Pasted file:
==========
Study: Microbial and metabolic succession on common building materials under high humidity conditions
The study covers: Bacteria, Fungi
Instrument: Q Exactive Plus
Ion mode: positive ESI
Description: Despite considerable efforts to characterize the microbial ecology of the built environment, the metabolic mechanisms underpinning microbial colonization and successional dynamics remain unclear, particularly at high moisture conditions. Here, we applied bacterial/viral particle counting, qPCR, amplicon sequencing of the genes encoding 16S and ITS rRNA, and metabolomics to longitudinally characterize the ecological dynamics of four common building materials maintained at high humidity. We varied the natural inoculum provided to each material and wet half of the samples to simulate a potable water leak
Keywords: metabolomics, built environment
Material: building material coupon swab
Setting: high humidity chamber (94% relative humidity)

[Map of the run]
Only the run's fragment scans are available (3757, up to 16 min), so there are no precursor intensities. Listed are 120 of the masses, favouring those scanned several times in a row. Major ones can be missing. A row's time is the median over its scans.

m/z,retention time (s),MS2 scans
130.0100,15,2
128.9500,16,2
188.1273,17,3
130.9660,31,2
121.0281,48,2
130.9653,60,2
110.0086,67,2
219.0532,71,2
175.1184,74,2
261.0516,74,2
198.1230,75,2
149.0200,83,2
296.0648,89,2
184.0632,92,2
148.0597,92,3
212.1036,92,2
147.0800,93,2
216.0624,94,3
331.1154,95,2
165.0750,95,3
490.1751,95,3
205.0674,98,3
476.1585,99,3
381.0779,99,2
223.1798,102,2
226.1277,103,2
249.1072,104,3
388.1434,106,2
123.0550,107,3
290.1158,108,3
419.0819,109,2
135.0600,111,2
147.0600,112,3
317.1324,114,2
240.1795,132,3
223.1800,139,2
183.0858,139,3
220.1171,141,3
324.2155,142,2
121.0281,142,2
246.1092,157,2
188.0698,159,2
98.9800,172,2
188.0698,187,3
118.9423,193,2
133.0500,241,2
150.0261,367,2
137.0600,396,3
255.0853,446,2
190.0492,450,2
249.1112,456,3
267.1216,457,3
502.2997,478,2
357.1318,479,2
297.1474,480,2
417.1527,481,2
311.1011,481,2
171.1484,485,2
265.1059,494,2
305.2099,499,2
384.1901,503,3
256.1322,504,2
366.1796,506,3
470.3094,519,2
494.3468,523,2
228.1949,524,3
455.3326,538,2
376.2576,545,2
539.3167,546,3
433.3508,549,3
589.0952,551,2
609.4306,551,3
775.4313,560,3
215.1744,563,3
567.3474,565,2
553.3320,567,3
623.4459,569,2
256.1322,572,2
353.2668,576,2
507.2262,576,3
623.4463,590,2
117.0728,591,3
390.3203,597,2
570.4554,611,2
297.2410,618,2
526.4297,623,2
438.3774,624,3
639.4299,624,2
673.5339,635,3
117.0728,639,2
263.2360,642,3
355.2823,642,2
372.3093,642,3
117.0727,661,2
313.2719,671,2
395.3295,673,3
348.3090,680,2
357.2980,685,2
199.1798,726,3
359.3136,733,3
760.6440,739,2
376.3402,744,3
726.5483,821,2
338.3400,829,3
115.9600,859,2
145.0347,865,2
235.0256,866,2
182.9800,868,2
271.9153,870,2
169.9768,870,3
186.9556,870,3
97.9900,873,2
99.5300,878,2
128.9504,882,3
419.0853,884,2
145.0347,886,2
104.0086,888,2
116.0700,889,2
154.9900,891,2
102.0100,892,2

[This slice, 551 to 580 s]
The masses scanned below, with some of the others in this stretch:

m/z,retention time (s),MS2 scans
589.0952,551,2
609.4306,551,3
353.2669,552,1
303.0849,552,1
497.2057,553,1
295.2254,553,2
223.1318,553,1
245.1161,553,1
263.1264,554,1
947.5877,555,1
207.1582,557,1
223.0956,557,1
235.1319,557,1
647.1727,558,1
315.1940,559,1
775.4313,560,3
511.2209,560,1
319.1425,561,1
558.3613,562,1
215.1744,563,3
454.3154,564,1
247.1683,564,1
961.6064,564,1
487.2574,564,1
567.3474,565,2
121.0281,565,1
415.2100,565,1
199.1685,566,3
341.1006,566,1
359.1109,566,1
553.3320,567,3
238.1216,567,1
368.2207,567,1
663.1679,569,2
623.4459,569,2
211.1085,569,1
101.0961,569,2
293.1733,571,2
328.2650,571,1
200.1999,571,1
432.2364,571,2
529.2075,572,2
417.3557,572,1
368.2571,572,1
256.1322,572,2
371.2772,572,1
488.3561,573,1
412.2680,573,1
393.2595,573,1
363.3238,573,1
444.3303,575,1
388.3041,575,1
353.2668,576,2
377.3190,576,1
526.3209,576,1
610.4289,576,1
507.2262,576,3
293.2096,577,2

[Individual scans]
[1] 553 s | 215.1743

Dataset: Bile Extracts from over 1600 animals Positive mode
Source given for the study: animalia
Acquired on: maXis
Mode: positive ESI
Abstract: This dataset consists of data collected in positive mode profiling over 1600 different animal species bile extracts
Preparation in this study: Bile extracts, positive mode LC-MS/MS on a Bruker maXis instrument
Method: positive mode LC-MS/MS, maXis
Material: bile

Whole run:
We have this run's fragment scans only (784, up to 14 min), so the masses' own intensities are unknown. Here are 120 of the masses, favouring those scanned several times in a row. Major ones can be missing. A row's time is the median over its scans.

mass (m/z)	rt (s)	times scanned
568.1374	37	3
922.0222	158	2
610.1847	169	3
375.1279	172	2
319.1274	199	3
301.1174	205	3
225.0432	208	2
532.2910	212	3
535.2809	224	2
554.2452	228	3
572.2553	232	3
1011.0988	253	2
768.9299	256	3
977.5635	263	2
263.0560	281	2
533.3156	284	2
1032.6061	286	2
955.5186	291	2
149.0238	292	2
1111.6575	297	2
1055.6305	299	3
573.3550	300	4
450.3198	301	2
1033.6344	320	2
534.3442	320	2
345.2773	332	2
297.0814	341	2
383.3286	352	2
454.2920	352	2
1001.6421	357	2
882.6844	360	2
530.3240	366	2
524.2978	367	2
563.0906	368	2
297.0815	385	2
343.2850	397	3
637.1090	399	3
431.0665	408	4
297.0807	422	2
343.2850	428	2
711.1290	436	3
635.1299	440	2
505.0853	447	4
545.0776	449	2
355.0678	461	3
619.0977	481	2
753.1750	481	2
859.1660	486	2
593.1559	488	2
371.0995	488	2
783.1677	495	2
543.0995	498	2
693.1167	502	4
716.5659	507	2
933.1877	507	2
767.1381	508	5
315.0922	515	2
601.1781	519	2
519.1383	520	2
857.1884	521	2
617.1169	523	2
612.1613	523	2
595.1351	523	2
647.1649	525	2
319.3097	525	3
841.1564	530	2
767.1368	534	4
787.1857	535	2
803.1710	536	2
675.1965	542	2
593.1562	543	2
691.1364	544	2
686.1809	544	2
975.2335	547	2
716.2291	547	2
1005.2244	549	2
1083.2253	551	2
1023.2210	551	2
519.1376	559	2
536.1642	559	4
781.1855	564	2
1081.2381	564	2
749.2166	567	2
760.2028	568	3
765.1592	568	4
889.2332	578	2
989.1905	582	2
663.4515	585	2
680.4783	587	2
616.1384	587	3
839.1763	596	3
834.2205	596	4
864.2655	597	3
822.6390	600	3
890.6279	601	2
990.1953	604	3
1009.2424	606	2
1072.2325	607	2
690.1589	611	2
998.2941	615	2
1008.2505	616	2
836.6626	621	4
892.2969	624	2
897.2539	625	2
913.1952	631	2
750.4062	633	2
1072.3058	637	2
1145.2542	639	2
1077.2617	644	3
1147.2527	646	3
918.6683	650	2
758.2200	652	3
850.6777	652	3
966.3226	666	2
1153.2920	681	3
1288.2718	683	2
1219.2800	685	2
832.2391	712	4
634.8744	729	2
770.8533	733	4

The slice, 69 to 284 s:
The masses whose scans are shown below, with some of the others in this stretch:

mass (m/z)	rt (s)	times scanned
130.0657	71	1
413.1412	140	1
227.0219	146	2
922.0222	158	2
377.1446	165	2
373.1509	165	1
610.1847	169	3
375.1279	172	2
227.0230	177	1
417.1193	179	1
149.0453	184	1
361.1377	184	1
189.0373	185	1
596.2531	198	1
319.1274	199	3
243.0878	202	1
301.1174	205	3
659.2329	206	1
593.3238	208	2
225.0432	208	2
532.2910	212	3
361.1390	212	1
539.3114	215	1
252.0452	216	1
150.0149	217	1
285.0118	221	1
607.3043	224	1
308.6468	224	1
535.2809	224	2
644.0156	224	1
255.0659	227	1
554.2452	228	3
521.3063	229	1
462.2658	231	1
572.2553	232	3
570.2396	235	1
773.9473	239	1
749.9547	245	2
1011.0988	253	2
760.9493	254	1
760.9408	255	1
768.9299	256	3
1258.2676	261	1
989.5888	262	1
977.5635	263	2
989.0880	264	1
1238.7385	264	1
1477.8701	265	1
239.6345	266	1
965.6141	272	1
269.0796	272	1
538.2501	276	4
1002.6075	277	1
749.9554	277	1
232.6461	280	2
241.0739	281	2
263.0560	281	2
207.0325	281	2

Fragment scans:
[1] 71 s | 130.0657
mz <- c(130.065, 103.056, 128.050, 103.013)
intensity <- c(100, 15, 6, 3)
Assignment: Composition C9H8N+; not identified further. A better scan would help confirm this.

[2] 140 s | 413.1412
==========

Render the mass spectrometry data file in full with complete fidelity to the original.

Study: Microbial and metabolic succession on common building materials under high humidity conditions
The study covers: Bacteria, Fungi
Instrument: Q Exactive Plus
Ion mode: positive ESI
Description: Despite considerable efforts to characterize the microbial ecology of the built environment, the metabolic mechanisms underpinning microbial colonization and successional dynamics remain unclear, particularly at high moisture conditions. Here, we applied bacterial/viral particle counting, qPCR, amplicon sequencing of the genes encoding 16S and ITS rRNA, and metabolomics to longitudinally characterize the ecological dynamics of four common building materials maintained at high humidity. We varied the natural inoculum provided to each material and wet half of the samples to simulate a potable water leak
Keywords: metabolomics, built environment
Material: building material coupon swab
Setting: high humidity chamber (94% relative humidity)

[Map of the run]
Only the run's fragment scans are available (3757, up to 16 min), so there are no precursor intensities. Listed are 120 of the masses, favouring those scanned several times in a row. Major ones can be missing. A row's time is the median over its scans.

m/z,retention time (s),MS2 scans
130.0100,15,2
128.9500,16,2
188.1273,17,3
130.9660,31,2
121.0281,48,2
130.9653,60,2
110.0086,67,2
219.0532,71,2
175.1184,74,2
261.0516,74,2
198.1230,75,2
149.0200,83,2
296.0648,89,2
184.0632,92,2
148.0597,92,3
212.1036,92,2
147.0800,93,2
216.0624,94,3
331.1154,95,2
165.0750,95,3
490.1751,95,3
205.0674,98,3
476.1585,99,3
381.0779,99,2
223.1798,102,2
226.1277,103,2
249.1072,104,3
388.1434,106,2
123.0550,107,3
290.1158,108,3
419.0819,109,2
135.0600,111,2
147.0600,112,3
317.1324,114,2
240.1795,132,3
223.1800,139,2
183.0858,139,3
220.1171,141,3
324.2155,142,2
121.0281,142,2
246.1092,157,2
188.0698,159,2
98.9800,172,2
188.0698,187,3
118.9423,193,2
133.0500,241,2
150.0261,367,2
137.0600,396,3
255.0853,446,2
190.0492,450,2
249.1112,456,3
267.1216,457,3
502.2997,478,2
357.1318,479,2
297.1474,480,2
417.1527,481,2
311.1011,481,2
171.1484,485,2
265.1059,494,2
305.2099,499,2
384.1901,503,3
256.1322,504,2
366.1796,506,3
470.3094,519,2
494.3468,523,2
228.1949,524,3
455.3326,538,2
376.2576,545,2
539.3167,546,3
433.3508,549,3
589.0952,551,2
609.4306,551,3
775.4313,560,3
215.1744,563,3
567.3474,565,2
553.3320,567,3
623.4459,569,2
256.1322,572,2
353.2668,576,2
507.2262,576,3
623.4463,590,2
117.0728,591,3
390.3203,597,2
570.4554,611,2
297.2410,618,2
526.4297,623,2
438.3774,624,3
639.4299,624,2
673.5339,635,3
117.0728,639,2
263.2360,642,3
355.2823,642,2
372.3093,642,3
117.0727,661,2
313.2719,671,2
395.3295,673,3
348.3090,680,2
357.2980,685,2
199.1798,726,3
359.3136,733,3
760.6440,739,2
376.3402,744,3
726.5483,821,2
338.3400,829,3
115.9600,859,2
145.0347,865,2
235.0256,866,2
182.9800,868,2
271.9153,870,2
169.9768,870,3
186.9556,870,3
97.9900,873,2
99.5300,878,2
128.9504,882,3
419.0853,884,2
145.0347,886,2
104.0086,888,2
116.0700,889,2
154.9900,891,2
102.0100,892,2

[This slice, 551 to 580 s]
The masses scanned below, with some of the others in this stretch:

m/z,retention time (s),MS2 scans
589.0952,551,2
609.4306,551,3
353.2669,552,1
303.0849,552,1
497.2057,553,1
295.2254,553,2
223.1318,553,1
245.1161,553,1
263.1264,554,1
947.5877,555,1
207.1582,557,1
223.0956,557,1
235.1319,557,1
647.1727,558,1
315.1940,559,1
775.4313,560,3
511.2209,560,1
319.1425,561,1
558.3613,562,1
215.1744,563,3
454.3154,564,1
247.1683,564,1
961.6064,564,1
487.2574,564,1
567.3474,565,2
121.0281,565,1
415.2100,565,1
199.1685,566,3
341.1006,566,1
359.1109,566,1
553.3320,567,3
238.1216,567,1
368.2207,567,1
663.1679,569,2
623.4459,569,2
211.1085,569,1
101.0961,569,2
293.1733,571,2
328.2650,571,1
200.1999,571,1
432.2364,571,2
529.2075,572,2
417.3557,572,1
368.2571,572,1
256.1322,572,2
371.2772,572,1
488.3561,573,1
412.2680,573,1
393.2595,573,1
363.3238,573,1
444.3303,575,1
388.3041,575,1
353.2668,576,2
377.3190,576,1
526.3209,576,1
610.4289,576,1
507.2262,576,3
293.2096,577,2

[Individual scans]
[1] 553 s | 215.1743

Dataset: Bile Extracts from over 1600 animals Positive mode
Source given for the study: animalia
Acquired on: maXis
Mode: positive ESI
Abstract: This dataset consists of data collected in positive mode profiling over 1600 different animal species bile extracts
Preparation in this study: Bile extracts, positive mode LC-MS/MS on a Bruker maXis instrument
Method: positive mode LC-MS/MS, maXis
Material: bile

Whole run:
We have this run's fragment scans only (784, up to 14 min), so the masses' own intensities are unknown. Here are 120 of the masses, favouring those scanned several times in a row. Major ones can be missing. A row's time is the median over its scans.

mass (m/z)	rt (s)	times scanned
568.1374	37	3
922.0222	158	2
610.1847	169	3
375.1279	172	2
319.1274	199	3
301.1174	205	3
225.0432	208	2
532.2910	212	3
535.2809	224	2
554.2452	228	3
572.2553	232	3
1011.0988	253	2
768.9299	256	3
977.5635	263	2
263.0560	281	2
533.3156	284	2
1032.6061	286	2
955.5186	291	2
149.0238	292	2
1111.6575	297	2
1055.6305	299	3
573.3550	300	4
450.3198	301	2
1033.6344	320	2
534.3442	320	2
345.2773	332	2
297.0814	341	2
383.3286	352	2
454.2920	352	2
1001.6421	357	2
882.6844	360	2
530.3240	366	2
524.2978	367	2
563.0906	368	2
297.0815	385	2
343.2850	397	3
637.1090	399	3
431.0665	408	4
297.0807	422	2
343.2850	428	2
711.1290	436	3
635.1299	440	2
505.0853	447	4
545.0776	449	2
355.0678	461	3
619.0977	481	2
753.1750	481	2
859.1660	486	2
593.1559	488	2
371.0995	488	2
783.1677	495	2
543.0995	498	2
693.1167	502	4
716.5659	507	2
933.1877	507	2
767.1381	508	5
315.0922	515	2
601.1781	519	2
519.1383	520	2
857.1884	521	2
617.1169	523	2
612.1613	523	2
595.1351	523	2
647.1649	525	2
319.3097	525	3
841.1564	530	2
767.1368	534	4
787.1857	535	2
803.1710	536	2
675.1965	542	2
593.1562	543	2
691.1364	544	2
686.1809	544	2
975.2335	547	2
716.2291	547	2
1005.2244	549	2
1083.2253	551	2
1023.2210	551	2
519.1376	559	2
536.1642	559	4
781.1855	564	2
1081.2381	564	2
749.2166	567	2
760.2028	568	3
765.1592	568	4
889.2332	578	2
989.1905	582	2
663.4515	585	2
680.4783	587	2
616.1384	587	3
839.1763	596	3
834.2205	596	4
864.2655	597	3
822.6390	600	3
890.6279	601	2
990.1953	604	3
1009.2424	606	2
1072.2325	607	2
690.1589	611	2
998.2941	615	2
1008.2505	616	2
836.6626	621	4
892.2969	624	2
897.2539	625	2
913.1952	631	2
750.4062	633	2
1072.3058	637	2
1145.2542	639	2
1077.2617	644	3
1147.2527	646	3
918.6683	650	2
758.2200	652	3
850.6777	652	3
966.3226	666	2
1153.2920	681	3
1288.2718	683	2
1219.2800	685	2
832.2391	712	4
634.8744	729	2
770.8533	733	4

The slice, 69 to 284 s:
The masses whose scans are shown below, with some of the others in this stretch:

mass (m/z)	rt (s)	times scanned
130.0657	71	1
413.1412	140	1
227.0219	146	2
922.0222	158	2
377.1446	165	2
373.1509	165	1
610.1847	169	3
375.1279	172	2
227.0230	177	1
417.1193	179	1
149.0453	184	1
361.1377	184	1
189.0373	185	1
596.2531	198	1
319.1274	199	3
243.0878	202	1
301.1174	205	3
659.2329	206	1
593.3238	208	2
225.0432	208	2
532.2910	212	3
361.1390	212	1
539.3114	215	1
252.0452	216	1
150.0149	217	1
285.0118	221	1
607.3043	224	1
308.6468	224	1
535.2809	224	2
644.0156	224	1
255.0659	227	1
554.2452	228	3
521.3063	229	1
462.2658	231	1
572.2553	232	3
570.2396	235	1
773.9473	239	1
749.9547	245	2
1011.0988	253	2
760.9493	254	1
760.9408	255	1
768.9299	256	3
1258.2676	261	1
989.5888	262	1
977.5635	263	2
989.0880	264	1
1238.7385	264	1
1477.8701	265	1
239.6345	266	1
965.6141	272	1
269.0796	272	1
538.2501	276	4
1002.6075	277	1
749.9554	277	1
232.6461	280	2
241.0739	281	2
263.0560	281	2
207.0325	281	2

Fragment scans:
[1] 71 s | 130.0657
mz <- c(130.065, 103.056, 128.050, 103.013)
intensity <- c(100, 15, 6, 3)
Assignment: Composition C9H8N+; not identified further. A better scan would help confirm this.

[2] 140 s | 413.1412